• LinkedIn
  • YouTube
  • Twitter
  • Facebook
  • Google+

Standing Bear rose up for his people

by on
in Best-Practices Leadership,Leaders & Managers

Although Native Americans in the late 19th century were fighting a losing battle, they still enjoyed moments of leadership. This is one of them.

Until 1876, the Ponca tribe kept to itself in northeastern Nebraska. Times being what they were, though, the Ponca were mistakenly included on a list to be relocated.

Needless to say, the Ponca’s nine clans were not thrilled. Their chiefs agreed to go look at this land accompanied by a federal agent, but the agent threatened them so much that the shocked chiefs decided to walk 600 miles home rather than cave in to the agent’s demands.

The next time federal agents showed up, Standing Bear, chief of the ninth clan, informed them that they hadn’t been invited and must go. The agents came back and forced the Ponca to relocate … except for Standing Bear’s people, who fled to a friendly tribe, the Omaha. Standing Bear was arrested.

Here, the story departs from its usual plot. A newspaperman and a constitutional lawyer took up the case. At the time, Indians were typically considered wards of the state, but Standing Bear sued under the 14th Amendment, which guarantees that no government can deprive a person of his life, liberty or property.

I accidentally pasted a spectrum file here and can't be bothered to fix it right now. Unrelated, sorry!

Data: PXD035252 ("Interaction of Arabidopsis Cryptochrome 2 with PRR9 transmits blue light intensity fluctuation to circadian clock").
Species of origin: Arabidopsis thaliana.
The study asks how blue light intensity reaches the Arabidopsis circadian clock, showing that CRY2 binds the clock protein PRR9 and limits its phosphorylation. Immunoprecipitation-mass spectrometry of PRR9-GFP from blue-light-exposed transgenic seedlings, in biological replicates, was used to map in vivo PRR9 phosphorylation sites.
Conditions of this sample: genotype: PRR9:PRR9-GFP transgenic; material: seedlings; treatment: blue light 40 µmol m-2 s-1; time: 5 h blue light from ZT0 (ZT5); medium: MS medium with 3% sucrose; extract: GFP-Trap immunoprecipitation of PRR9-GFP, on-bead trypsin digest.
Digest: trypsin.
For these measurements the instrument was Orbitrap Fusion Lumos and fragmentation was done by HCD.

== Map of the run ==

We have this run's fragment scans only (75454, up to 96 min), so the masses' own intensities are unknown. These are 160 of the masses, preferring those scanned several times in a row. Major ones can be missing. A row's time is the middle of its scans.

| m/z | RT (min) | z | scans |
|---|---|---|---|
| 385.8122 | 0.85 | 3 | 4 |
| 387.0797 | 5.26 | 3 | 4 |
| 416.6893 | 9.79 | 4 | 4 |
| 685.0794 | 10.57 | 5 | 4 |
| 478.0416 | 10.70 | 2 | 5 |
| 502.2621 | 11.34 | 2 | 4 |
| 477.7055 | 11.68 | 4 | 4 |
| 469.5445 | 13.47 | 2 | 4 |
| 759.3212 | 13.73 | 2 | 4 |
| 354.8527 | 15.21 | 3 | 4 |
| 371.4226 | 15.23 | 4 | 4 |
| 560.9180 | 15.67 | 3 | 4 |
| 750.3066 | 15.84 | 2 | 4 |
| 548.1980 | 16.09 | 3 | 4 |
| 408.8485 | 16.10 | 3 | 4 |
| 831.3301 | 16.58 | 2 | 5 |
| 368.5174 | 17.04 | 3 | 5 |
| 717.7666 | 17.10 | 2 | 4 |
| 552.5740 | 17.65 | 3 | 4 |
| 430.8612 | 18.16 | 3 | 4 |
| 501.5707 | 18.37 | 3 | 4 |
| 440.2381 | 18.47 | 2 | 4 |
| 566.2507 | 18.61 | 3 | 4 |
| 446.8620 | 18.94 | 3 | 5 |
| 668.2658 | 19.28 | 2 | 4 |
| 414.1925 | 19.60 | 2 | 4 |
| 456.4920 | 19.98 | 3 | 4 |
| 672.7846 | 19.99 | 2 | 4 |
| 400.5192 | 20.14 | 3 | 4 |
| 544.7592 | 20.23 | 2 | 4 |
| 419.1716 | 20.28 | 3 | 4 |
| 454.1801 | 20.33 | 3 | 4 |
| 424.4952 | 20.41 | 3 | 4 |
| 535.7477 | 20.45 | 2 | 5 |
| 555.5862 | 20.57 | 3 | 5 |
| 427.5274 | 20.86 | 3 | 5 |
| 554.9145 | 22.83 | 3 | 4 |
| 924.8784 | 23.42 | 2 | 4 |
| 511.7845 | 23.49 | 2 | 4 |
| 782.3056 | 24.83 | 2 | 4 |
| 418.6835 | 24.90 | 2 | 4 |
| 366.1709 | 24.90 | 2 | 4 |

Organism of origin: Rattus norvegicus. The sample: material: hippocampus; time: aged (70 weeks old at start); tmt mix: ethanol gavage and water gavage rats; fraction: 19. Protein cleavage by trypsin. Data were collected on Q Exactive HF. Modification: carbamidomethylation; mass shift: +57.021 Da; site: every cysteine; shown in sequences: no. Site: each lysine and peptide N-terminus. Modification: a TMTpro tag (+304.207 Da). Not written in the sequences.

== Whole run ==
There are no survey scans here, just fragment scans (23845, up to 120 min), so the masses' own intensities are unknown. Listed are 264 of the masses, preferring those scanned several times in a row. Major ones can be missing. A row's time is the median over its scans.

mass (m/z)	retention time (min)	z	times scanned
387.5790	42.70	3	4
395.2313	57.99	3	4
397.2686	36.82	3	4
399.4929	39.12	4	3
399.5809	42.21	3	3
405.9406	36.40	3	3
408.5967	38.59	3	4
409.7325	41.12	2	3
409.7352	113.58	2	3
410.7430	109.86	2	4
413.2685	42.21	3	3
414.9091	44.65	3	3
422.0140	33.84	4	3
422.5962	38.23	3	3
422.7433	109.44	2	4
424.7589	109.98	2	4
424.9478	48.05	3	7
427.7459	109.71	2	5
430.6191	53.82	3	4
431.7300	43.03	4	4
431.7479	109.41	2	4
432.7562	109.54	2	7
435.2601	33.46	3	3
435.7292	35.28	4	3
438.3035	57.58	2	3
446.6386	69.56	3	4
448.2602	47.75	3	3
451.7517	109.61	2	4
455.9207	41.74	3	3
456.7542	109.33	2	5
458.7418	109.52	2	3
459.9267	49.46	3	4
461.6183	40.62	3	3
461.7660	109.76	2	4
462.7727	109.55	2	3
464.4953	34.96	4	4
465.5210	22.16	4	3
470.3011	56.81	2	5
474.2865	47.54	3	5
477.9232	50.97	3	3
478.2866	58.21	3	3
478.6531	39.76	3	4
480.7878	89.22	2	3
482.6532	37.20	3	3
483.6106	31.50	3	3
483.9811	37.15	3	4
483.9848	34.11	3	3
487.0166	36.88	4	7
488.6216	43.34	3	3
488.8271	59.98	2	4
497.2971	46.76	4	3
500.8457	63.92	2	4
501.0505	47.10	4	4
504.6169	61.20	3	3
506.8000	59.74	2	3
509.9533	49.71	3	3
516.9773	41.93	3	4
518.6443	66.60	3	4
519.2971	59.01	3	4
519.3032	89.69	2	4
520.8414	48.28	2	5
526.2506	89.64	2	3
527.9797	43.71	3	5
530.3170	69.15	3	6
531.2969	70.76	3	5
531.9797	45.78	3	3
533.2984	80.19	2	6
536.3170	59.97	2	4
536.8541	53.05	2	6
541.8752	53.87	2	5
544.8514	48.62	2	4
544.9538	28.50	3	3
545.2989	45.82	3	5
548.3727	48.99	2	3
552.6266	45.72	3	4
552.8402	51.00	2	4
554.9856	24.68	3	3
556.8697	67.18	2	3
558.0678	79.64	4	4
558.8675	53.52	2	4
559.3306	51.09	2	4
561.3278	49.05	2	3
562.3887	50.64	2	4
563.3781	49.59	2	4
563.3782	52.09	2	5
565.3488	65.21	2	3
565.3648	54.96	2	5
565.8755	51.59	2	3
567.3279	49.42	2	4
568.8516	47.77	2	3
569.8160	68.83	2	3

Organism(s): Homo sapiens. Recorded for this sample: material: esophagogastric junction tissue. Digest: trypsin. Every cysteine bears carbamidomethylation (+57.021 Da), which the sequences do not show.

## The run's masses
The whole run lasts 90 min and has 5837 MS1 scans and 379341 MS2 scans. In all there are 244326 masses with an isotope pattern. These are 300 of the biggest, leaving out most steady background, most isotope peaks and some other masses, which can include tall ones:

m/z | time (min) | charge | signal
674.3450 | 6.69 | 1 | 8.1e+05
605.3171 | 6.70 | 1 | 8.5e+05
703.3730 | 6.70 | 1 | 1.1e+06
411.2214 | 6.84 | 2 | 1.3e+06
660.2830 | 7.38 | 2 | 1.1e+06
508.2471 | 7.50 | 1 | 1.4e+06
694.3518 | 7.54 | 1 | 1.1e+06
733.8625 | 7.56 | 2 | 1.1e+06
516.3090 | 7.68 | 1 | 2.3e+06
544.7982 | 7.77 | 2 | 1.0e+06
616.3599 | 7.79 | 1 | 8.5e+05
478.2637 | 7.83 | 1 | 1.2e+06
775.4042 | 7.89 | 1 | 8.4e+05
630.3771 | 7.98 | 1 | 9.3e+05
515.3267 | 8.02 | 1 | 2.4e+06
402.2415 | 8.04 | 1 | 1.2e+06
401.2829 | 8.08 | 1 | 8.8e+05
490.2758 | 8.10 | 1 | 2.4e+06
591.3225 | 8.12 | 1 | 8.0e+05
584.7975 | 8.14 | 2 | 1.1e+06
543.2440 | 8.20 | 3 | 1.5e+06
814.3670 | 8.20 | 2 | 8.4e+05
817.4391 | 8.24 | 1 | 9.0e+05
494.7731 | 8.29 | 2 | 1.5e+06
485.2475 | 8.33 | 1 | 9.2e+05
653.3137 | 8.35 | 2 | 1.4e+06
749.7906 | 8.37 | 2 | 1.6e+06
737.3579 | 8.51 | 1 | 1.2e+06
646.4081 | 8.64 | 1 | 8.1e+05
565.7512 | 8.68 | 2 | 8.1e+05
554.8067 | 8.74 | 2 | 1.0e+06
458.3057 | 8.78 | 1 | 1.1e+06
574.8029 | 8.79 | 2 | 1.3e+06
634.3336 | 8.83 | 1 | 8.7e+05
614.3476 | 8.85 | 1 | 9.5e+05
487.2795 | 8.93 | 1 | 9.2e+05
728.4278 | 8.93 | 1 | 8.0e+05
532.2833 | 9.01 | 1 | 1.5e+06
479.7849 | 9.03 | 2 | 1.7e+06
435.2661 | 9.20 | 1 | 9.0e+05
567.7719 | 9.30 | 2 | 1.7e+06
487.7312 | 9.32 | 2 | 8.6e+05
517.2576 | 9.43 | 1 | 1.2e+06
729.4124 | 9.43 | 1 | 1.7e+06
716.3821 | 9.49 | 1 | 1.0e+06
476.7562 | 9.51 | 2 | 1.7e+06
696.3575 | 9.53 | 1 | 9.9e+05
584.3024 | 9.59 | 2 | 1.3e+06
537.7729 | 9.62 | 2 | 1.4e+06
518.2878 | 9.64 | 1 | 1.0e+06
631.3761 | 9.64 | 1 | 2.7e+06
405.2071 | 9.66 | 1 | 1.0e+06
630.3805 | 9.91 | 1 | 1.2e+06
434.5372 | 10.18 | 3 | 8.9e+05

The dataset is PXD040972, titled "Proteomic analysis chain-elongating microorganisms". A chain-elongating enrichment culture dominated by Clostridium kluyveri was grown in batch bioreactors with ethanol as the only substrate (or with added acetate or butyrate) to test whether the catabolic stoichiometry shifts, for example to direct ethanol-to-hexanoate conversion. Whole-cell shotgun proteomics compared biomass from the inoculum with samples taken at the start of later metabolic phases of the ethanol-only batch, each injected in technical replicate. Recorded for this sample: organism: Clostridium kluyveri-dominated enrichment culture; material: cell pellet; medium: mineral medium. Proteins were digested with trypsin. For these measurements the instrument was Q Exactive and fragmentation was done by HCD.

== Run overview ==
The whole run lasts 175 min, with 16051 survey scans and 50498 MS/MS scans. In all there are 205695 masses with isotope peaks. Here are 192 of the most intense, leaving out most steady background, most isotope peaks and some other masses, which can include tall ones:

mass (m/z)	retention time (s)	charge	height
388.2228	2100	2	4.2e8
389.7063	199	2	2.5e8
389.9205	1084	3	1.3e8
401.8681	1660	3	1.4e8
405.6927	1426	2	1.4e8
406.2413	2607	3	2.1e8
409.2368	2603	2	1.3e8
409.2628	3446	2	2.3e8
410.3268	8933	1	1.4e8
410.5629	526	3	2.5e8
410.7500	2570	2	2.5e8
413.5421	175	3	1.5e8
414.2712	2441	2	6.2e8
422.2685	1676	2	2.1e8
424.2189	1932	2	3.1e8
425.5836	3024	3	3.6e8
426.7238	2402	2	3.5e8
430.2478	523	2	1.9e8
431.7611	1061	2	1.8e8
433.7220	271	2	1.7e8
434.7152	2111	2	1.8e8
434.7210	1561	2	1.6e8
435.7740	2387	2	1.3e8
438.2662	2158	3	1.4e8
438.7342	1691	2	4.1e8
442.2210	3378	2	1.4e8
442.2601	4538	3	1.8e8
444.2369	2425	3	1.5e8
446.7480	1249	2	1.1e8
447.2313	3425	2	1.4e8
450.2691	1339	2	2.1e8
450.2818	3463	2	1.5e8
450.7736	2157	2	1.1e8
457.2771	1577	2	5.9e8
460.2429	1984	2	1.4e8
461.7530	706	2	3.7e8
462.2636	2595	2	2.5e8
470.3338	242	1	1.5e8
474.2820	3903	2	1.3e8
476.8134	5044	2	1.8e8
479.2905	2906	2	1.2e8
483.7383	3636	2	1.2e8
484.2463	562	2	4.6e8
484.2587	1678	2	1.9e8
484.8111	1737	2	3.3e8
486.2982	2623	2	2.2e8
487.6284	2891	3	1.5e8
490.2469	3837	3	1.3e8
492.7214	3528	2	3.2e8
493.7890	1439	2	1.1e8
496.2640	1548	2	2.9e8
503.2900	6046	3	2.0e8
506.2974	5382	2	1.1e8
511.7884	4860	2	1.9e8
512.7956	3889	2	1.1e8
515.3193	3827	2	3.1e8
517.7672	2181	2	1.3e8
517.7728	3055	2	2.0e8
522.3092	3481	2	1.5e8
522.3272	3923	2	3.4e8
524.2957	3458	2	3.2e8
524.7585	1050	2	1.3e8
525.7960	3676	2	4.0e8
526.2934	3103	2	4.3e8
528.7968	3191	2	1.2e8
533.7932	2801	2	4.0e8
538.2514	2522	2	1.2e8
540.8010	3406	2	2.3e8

Judge Elmer Dundy heard the case and let Standing Bear speak.

“This hand is not the color of yours,” he said. “But if I pierce it, I will feel pain. If you pierce your hand, you also feel pain. The blood that will flow from mine will be the same color as yours. I am a man. The same God made us both.”

Judge Dundy pored over laws and treaties for 12 days, then decided:
  1. Every person is entitled to liberty, and Standing Bear was a person.

  2. The clan had a right to separate from the tribe and live elsewhere.

  3. The Army had violated its own procedures in arresting the Indians, who were free to go.

Through steadfast leadership, Standing Bear had won.

— Adapted from Standing Bear Is a Person, Stephen Dando-Collins, Perseus Books.

Like what you've read? ...Republish it and share great business tips!

Attention: Readers, Publishers, Editors, Bloggers, Media, Webmasters and more...

We believe great content should be read and passed around. After all, knowledge IS power. And good business can become great with the right information at their fingertips. If you'd like to share any of the insightful articles on BusinessManagementDaily.com, you may republish or syndicate it without charge.

The only thing we ask is that you keep the article exactly as it was written and formatted. You also need to include an attribution statement and link to the article.

" This information is proudly provided by Business Management Daily.com: http://www.businessmanagementdaily.com/7544/standing-bear-rose-up-for-his-people "

Leave a Comment